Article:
If you missed our previous post on How to Survive at Sea: Your Guide for Staying Alive, click here. For the second portion of that article, read below on how to protect yourself from a shark attack when lost at sea:
Another conflict when adrift at sea can be sharks. Try and avoid them altogether, however, generally speaking the harmful ones have wide mouths and visible teeth, and the relatively harmless ones have small mouths on the underside of their heads. If you are actually in the water when sharks appear, move as little as possible, however, you will certainly want to get out of the water quickly as you can. If you must swim, take strong strokes, making as little irregular movement as possible, and avoid flailing. You cannot outswim a shark though! It is important, as in any emergent situation, to keep your wits about you so you can continuously assess the situation and attain safety. Always keep your eye on the shark. They will sometimes disappear and then re-emerge from behind, making a sneak attack. Even when trying to escape, keep you eye on the shark. If you are underwater or near a reef or outcropping of rocks, back up against it so that you only have to defend yourself from the front. Do not play dead, as this will not deter an aggressive shark. You must make it think you are a strong and credible threat.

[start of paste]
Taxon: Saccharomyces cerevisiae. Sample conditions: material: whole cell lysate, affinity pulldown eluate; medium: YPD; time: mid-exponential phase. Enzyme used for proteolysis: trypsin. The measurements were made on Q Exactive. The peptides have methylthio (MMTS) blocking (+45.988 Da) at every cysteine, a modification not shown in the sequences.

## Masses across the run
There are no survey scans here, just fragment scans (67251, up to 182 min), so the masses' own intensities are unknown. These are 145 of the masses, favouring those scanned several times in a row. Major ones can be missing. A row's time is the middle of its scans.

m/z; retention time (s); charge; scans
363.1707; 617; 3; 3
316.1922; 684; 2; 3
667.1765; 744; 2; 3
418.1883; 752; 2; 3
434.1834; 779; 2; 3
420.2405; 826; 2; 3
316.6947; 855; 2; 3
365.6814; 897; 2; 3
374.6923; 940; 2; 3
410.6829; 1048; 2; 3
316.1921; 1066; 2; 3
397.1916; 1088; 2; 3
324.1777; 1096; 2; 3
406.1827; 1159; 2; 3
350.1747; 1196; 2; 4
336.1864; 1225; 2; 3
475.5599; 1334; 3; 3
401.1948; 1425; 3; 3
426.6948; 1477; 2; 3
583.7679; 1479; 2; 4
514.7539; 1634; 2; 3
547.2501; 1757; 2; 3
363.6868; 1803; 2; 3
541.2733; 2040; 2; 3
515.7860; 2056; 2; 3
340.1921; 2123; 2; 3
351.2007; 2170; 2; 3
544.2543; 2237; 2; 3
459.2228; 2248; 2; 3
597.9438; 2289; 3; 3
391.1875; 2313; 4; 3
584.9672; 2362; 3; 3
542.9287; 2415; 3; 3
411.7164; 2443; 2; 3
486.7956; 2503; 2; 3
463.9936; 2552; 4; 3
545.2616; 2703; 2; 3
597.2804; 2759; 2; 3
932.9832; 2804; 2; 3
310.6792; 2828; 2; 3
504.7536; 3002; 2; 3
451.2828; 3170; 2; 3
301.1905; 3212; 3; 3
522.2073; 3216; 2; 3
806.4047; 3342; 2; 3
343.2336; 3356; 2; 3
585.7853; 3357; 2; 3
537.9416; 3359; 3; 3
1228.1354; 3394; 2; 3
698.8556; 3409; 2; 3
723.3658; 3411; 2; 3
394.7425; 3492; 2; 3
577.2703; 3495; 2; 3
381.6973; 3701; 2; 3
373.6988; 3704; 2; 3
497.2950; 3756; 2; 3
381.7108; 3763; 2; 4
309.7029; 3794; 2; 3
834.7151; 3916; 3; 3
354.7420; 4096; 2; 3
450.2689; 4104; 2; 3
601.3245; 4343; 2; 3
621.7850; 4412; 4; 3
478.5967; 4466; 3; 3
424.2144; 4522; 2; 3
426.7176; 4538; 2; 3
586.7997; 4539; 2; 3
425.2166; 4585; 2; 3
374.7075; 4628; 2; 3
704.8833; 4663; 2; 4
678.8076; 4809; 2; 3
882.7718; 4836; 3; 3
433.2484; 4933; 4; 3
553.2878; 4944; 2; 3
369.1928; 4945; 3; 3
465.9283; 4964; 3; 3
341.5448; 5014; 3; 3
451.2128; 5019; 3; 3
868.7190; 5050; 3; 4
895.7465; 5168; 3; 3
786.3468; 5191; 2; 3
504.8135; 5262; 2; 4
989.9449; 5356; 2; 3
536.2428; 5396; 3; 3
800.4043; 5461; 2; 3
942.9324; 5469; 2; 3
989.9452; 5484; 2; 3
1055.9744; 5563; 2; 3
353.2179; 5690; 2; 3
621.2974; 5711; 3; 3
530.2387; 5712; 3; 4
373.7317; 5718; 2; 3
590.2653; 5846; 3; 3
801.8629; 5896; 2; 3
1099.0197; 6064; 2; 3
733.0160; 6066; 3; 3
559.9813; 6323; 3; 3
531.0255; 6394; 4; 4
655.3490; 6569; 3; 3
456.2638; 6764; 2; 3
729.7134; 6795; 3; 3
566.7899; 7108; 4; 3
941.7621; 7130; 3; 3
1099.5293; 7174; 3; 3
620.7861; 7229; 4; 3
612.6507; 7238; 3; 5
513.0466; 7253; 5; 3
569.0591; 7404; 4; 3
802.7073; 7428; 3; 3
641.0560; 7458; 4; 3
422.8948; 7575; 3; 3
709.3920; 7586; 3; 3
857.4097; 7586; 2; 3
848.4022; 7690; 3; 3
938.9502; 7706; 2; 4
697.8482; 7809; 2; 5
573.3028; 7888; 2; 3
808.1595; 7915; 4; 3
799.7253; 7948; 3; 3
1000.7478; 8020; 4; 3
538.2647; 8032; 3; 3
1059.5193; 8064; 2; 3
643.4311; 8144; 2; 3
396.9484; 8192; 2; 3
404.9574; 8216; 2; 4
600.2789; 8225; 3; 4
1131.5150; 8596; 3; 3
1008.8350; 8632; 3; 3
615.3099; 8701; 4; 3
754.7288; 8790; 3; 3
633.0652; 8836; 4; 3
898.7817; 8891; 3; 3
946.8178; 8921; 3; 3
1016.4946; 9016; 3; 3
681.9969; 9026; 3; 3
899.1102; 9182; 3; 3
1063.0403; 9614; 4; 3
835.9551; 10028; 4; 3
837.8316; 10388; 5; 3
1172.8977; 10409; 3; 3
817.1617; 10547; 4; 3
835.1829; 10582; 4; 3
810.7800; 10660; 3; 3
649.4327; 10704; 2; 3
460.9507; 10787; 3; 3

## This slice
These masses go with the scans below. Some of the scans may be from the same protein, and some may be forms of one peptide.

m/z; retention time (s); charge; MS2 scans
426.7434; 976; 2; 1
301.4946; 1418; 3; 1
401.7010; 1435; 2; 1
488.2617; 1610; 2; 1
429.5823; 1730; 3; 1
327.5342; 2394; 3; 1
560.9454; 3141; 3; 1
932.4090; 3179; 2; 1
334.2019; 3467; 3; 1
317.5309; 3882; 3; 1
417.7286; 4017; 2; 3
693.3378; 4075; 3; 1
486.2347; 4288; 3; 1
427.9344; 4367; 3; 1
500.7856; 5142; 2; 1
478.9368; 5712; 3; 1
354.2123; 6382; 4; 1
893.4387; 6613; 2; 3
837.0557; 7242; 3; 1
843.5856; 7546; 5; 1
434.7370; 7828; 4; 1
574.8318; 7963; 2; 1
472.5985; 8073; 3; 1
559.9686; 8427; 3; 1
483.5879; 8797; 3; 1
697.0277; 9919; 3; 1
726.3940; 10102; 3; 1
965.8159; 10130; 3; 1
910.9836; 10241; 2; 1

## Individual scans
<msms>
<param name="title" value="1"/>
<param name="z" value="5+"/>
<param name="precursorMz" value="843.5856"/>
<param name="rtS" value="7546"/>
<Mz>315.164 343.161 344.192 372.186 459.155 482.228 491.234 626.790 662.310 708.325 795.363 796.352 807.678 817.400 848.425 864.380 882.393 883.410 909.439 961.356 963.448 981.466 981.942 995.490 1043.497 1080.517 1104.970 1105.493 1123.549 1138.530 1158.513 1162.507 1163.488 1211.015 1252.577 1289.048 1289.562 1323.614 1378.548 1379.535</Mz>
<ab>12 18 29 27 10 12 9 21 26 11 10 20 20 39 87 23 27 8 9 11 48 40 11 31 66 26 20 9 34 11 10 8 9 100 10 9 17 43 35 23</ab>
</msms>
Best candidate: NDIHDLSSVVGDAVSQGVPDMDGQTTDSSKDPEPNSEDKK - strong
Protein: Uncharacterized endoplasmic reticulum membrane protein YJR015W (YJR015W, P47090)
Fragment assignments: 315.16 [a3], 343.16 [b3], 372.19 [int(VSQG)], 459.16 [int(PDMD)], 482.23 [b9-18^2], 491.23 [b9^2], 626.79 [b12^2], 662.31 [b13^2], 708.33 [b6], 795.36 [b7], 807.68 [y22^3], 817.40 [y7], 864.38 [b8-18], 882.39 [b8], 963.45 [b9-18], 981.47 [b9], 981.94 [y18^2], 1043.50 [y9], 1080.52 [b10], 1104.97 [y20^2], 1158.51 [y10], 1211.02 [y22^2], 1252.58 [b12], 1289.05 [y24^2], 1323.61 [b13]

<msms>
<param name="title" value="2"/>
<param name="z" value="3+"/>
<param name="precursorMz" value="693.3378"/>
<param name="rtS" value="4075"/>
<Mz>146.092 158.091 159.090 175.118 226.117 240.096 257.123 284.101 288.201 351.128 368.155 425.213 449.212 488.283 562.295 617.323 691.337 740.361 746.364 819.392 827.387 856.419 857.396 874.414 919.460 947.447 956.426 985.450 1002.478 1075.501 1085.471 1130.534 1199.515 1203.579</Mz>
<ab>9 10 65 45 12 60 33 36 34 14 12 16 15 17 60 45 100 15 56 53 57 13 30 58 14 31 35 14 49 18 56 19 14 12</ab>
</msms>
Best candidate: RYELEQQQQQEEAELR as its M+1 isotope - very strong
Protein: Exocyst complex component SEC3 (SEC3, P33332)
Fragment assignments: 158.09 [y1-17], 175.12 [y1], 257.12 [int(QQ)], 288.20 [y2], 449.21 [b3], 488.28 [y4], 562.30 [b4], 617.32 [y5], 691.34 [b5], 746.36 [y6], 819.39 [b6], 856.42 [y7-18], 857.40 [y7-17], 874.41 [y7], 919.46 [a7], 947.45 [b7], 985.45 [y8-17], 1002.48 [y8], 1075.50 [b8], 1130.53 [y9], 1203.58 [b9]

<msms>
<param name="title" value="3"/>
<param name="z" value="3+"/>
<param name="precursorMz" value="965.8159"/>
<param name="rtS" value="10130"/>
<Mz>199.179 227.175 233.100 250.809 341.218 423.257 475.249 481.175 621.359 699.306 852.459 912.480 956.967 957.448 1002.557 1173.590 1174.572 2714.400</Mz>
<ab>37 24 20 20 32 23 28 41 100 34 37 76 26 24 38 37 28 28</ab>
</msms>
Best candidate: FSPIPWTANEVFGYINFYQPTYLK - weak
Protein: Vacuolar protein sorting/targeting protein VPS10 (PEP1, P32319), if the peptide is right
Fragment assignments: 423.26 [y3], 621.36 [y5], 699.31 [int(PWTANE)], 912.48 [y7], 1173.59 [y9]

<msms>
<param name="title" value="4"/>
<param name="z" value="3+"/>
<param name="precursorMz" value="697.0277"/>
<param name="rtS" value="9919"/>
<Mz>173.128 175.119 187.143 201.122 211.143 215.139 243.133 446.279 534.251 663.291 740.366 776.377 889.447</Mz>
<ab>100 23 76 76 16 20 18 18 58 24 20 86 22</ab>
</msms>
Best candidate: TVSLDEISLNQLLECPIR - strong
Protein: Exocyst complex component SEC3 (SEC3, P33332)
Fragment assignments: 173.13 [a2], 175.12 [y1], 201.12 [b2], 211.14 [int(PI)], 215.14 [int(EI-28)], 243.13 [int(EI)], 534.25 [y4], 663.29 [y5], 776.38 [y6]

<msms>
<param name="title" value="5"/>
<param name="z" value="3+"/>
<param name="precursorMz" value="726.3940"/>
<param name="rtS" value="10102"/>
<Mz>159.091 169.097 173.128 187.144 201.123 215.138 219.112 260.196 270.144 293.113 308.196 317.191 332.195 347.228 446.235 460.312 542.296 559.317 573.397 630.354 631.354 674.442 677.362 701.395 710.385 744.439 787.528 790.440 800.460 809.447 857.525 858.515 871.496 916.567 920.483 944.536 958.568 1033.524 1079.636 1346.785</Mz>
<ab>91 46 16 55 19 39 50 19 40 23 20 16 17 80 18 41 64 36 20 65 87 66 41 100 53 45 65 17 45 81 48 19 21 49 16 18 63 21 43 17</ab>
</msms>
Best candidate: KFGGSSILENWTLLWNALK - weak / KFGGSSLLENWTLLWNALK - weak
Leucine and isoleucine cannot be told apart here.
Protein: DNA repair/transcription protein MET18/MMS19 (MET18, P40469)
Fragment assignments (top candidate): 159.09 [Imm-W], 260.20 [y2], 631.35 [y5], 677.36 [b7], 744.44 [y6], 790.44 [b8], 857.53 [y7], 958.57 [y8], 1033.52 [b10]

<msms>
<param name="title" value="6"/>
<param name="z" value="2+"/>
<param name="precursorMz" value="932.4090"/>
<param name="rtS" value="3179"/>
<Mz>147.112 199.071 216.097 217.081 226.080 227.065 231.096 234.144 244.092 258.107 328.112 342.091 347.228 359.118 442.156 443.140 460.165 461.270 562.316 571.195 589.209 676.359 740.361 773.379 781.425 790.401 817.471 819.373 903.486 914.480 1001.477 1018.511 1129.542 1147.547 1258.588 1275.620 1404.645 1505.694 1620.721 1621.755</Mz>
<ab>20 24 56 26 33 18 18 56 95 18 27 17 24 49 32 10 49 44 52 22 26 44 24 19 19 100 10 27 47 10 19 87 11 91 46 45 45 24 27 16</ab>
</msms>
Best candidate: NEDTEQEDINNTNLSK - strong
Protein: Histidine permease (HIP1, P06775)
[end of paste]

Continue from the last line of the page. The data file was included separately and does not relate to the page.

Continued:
If you are faced with an aggressive shark and are unprotected, you can fight it off. Cup your hands and slap the surface of the water, making loud bands. Try shouting underwater. Kick the shark in the head or snout. If you are floating with a group of people, facing outward, form a tight circle. Kick or hit the shark with any hard objects that may be available. Do not play dead if the shark bites down. You should hit it in the areas that are most sensitive, such as the eyes and gills. If you encounter an aggressive shark when you are in the raft, jab at the sharks gills or snout with an oar.
Sharks have a keen sense of smell and are attracted by blood and body waste. They are also attracted to sounds such as splashing and screaming, as well as bright, reflective light. Clusters of birds and dolphins share the same food source as sharks, so be on the lookout for such a group. When sharks are nearby, eliminate all body matter and food garbage by throwing it as far away from the raft as possible. Urinate in bursts and allow each to dissipate before going again. If you are fishing, stop when sharks are near. Also, do not clean fish in the water or throw the waste from the cleaned fish overboard. Sharks can inflict injuries that are serious, painful, and sometimes fatal.